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Christopher Velden, William E. Lewis, Wayne Bresky, David Stettner, Jaime Daniels, and Steven Wanzong

Abstract

It is well known that global numerical model analyses and forecasts benefit from the routine assimilation of atmospheric motion vectors (AMVs) derived from meteorological satellites. Recent studies have also shown that the assimilation of enhanced (spatial and temporal) AMVs can benefit research-mode regional model forecasts of tropical cyclone track and intensity. In this study, the impact of direct assimilation of enhanced (higher resolution) AMV datasets in the NCEP operational Hurricane Weather Research and Forecasting Model (HWRF) system is investigated. Forecasts of Atlantic tropical cyclone track and intensity are examined for impact by inclusion of enhanced AMVs via direct data assimilation. Experiments are conducted for AMVs derived using two methodologies (“HERITAGE” and “GOES-R”), and also for varying levels of quality control in order to assess and inform the optimization of the AMV assimilation process. Results are presented for three selected Atlantic tropical cyclone events and compared to Control forecasts without the enhanced AMVs as well as the corresponding operational HWRF forecasts. The findings indicate that the direct assimilation of high-resolution AMVs has an overall modest positive impact on HWRF forecasts, but the impact magnitudes are dependent on the 1) availability of rapid scan imagery used to produce the AMVs, 2) AMV derivation approach, 3) level of quality control employed in the assimilation, and 4) vortex initialization procedure (including the degree to which unbalanced states are allowed to enter the model analyses).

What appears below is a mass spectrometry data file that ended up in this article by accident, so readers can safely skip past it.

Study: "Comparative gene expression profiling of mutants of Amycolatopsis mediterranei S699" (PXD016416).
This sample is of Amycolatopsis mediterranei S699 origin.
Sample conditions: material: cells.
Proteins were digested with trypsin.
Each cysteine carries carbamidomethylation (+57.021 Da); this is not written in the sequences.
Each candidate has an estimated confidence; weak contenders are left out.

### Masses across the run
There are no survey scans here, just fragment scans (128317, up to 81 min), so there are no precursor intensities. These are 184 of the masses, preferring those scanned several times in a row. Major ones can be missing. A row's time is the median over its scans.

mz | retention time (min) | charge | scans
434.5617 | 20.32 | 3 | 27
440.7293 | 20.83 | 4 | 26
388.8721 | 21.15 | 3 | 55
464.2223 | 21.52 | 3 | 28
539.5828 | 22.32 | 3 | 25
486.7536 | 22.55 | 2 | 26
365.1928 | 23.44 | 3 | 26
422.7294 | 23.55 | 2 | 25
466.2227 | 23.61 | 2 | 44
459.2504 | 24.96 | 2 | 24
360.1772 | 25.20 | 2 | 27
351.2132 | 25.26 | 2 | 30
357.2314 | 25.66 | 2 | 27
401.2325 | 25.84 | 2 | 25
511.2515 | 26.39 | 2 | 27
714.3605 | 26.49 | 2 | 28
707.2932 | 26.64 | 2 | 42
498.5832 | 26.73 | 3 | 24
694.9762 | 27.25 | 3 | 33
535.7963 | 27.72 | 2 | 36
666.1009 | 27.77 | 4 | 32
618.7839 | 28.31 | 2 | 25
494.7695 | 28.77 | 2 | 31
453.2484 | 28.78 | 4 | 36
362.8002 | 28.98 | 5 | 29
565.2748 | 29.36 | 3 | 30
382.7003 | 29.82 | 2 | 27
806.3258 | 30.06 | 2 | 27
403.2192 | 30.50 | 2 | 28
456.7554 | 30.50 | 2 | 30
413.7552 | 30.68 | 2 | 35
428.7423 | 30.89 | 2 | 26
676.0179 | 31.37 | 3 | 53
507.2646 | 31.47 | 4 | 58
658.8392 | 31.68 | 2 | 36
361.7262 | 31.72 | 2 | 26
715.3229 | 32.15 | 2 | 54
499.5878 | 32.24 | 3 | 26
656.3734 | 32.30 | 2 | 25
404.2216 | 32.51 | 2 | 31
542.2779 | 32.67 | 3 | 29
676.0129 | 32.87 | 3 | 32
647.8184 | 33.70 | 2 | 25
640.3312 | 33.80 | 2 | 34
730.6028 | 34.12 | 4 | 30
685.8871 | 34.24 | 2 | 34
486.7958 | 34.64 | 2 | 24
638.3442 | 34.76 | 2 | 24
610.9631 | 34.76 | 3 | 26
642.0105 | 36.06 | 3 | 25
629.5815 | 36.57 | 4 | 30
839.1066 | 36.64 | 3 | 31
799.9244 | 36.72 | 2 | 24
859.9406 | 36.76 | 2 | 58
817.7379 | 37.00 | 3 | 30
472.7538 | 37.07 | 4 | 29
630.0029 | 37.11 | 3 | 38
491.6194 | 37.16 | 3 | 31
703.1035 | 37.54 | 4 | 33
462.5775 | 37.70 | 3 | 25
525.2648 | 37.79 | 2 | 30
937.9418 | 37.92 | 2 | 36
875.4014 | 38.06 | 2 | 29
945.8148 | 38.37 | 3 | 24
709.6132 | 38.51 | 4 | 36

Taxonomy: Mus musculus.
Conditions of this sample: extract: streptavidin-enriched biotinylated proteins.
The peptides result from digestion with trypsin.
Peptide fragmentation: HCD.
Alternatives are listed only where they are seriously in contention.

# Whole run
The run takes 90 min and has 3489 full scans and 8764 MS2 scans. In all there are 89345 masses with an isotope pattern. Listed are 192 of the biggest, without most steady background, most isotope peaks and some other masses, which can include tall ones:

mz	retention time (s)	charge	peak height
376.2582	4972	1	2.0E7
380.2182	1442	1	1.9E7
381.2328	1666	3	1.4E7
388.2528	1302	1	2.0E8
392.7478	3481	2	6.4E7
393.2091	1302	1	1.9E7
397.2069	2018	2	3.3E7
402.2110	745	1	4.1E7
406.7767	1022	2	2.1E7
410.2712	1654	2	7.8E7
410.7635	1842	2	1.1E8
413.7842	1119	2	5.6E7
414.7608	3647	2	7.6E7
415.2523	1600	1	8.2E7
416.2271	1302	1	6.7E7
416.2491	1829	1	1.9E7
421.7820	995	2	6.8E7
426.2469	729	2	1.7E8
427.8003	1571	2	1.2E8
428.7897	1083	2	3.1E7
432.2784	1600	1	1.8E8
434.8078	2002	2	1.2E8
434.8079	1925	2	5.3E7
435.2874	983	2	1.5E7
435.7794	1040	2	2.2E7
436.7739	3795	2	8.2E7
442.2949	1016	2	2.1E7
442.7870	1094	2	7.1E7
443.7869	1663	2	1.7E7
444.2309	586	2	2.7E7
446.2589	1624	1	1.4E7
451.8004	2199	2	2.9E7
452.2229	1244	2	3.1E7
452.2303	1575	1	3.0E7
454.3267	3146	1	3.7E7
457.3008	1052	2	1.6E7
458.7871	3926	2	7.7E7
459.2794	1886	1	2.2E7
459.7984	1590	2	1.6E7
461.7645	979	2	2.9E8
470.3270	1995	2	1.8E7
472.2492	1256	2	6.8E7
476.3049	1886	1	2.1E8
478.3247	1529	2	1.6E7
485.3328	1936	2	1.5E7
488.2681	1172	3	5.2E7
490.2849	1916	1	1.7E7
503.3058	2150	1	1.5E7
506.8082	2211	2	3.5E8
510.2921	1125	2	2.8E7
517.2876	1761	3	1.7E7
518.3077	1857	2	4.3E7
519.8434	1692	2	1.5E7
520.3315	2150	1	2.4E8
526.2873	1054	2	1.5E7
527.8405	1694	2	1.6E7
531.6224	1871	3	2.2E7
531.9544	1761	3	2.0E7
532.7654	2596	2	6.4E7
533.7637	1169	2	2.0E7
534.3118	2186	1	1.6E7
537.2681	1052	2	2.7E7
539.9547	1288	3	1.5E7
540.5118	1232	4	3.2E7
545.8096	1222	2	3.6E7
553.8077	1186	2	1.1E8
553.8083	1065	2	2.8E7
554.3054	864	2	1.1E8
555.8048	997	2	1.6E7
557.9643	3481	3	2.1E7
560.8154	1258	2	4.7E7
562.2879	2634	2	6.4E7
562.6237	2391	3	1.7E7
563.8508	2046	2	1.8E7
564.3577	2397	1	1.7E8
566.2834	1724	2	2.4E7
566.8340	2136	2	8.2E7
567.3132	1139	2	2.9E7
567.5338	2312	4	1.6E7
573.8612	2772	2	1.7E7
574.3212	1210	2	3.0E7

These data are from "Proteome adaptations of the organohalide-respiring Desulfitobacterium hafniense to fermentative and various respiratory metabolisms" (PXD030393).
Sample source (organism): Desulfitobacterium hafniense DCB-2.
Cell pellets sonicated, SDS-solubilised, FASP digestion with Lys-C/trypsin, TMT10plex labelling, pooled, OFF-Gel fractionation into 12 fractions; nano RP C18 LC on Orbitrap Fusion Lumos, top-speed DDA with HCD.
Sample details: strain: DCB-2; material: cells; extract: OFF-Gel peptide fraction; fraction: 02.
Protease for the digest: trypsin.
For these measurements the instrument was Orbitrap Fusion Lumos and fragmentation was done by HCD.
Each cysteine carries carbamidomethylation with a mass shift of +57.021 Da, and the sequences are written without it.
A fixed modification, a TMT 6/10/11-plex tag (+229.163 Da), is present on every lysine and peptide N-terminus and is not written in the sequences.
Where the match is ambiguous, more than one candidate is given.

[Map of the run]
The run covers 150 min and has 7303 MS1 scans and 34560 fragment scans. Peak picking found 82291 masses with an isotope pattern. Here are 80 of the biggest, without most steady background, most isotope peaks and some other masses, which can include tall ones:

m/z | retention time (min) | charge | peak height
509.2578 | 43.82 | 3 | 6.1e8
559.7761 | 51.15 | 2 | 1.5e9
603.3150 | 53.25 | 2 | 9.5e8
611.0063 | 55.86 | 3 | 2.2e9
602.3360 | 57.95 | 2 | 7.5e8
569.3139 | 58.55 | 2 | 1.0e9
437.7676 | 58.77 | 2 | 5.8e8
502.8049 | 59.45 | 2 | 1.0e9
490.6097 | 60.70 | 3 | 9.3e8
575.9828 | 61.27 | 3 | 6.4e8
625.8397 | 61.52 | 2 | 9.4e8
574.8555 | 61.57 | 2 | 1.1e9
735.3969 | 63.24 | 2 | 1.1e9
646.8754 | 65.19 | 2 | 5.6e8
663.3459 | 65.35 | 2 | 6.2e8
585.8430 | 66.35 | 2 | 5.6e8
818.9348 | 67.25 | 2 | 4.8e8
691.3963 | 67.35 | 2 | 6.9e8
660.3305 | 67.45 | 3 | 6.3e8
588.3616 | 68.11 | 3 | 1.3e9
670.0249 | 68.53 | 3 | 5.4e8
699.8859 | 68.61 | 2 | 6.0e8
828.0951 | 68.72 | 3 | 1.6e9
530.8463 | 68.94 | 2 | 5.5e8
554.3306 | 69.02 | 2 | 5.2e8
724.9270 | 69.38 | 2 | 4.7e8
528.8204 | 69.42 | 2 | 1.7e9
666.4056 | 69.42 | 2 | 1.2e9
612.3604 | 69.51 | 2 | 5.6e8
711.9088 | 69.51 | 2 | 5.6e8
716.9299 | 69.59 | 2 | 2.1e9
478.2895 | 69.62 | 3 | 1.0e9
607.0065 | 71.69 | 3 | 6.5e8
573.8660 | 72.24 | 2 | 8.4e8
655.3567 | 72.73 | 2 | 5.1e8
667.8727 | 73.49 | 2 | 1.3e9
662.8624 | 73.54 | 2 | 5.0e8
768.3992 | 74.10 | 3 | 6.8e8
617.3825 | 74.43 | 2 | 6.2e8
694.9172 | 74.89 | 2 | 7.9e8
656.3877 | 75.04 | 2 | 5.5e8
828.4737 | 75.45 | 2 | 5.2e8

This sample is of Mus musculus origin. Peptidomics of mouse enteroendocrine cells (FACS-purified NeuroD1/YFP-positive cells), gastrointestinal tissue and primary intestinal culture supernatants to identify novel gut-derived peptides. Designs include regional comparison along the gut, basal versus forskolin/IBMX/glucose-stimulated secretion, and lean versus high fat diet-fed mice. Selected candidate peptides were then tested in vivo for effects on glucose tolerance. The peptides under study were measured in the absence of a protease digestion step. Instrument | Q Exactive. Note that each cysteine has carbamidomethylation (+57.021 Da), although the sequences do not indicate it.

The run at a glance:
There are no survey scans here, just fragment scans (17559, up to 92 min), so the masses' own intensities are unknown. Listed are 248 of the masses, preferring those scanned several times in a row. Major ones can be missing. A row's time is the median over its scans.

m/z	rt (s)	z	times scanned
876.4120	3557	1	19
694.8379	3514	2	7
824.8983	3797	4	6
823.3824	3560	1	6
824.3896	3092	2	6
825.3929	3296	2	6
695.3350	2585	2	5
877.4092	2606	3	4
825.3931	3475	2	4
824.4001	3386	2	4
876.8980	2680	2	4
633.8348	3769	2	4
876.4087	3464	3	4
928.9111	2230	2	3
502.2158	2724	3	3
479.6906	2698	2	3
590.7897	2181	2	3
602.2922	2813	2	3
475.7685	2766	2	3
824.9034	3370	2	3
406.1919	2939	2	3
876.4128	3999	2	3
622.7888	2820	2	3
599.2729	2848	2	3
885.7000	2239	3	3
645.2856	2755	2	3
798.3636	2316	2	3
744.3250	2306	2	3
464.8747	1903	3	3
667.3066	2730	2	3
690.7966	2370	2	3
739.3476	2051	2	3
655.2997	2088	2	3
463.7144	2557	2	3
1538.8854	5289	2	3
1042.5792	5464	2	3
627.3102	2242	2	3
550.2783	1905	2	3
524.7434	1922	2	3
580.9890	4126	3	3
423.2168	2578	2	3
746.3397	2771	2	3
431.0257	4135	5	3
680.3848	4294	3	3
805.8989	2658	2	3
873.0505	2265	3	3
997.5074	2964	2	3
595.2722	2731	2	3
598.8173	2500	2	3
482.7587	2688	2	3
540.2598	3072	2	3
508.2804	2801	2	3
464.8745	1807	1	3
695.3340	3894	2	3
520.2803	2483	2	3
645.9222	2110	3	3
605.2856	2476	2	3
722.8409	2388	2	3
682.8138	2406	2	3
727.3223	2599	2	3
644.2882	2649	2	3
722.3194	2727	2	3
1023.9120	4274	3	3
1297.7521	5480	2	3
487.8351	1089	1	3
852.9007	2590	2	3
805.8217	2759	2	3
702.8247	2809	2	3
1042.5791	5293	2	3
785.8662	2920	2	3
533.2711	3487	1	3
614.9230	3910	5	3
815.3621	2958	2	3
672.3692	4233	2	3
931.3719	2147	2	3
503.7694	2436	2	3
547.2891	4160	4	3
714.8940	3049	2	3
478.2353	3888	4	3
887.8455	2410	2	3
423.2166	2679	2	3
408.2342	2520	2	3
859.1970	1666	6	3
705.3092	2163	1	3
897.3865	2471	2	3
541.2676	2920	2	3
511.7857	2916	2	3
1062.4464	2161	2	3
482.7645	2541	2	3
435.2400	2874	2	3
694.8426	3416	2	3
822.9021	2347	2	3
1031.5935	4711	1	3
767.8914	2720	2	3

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Jason A. Otkin, William E. Lewis, Allen J. Lenzen, Brian D. McNoldy, and Sharanya J. Majumdar

Abstract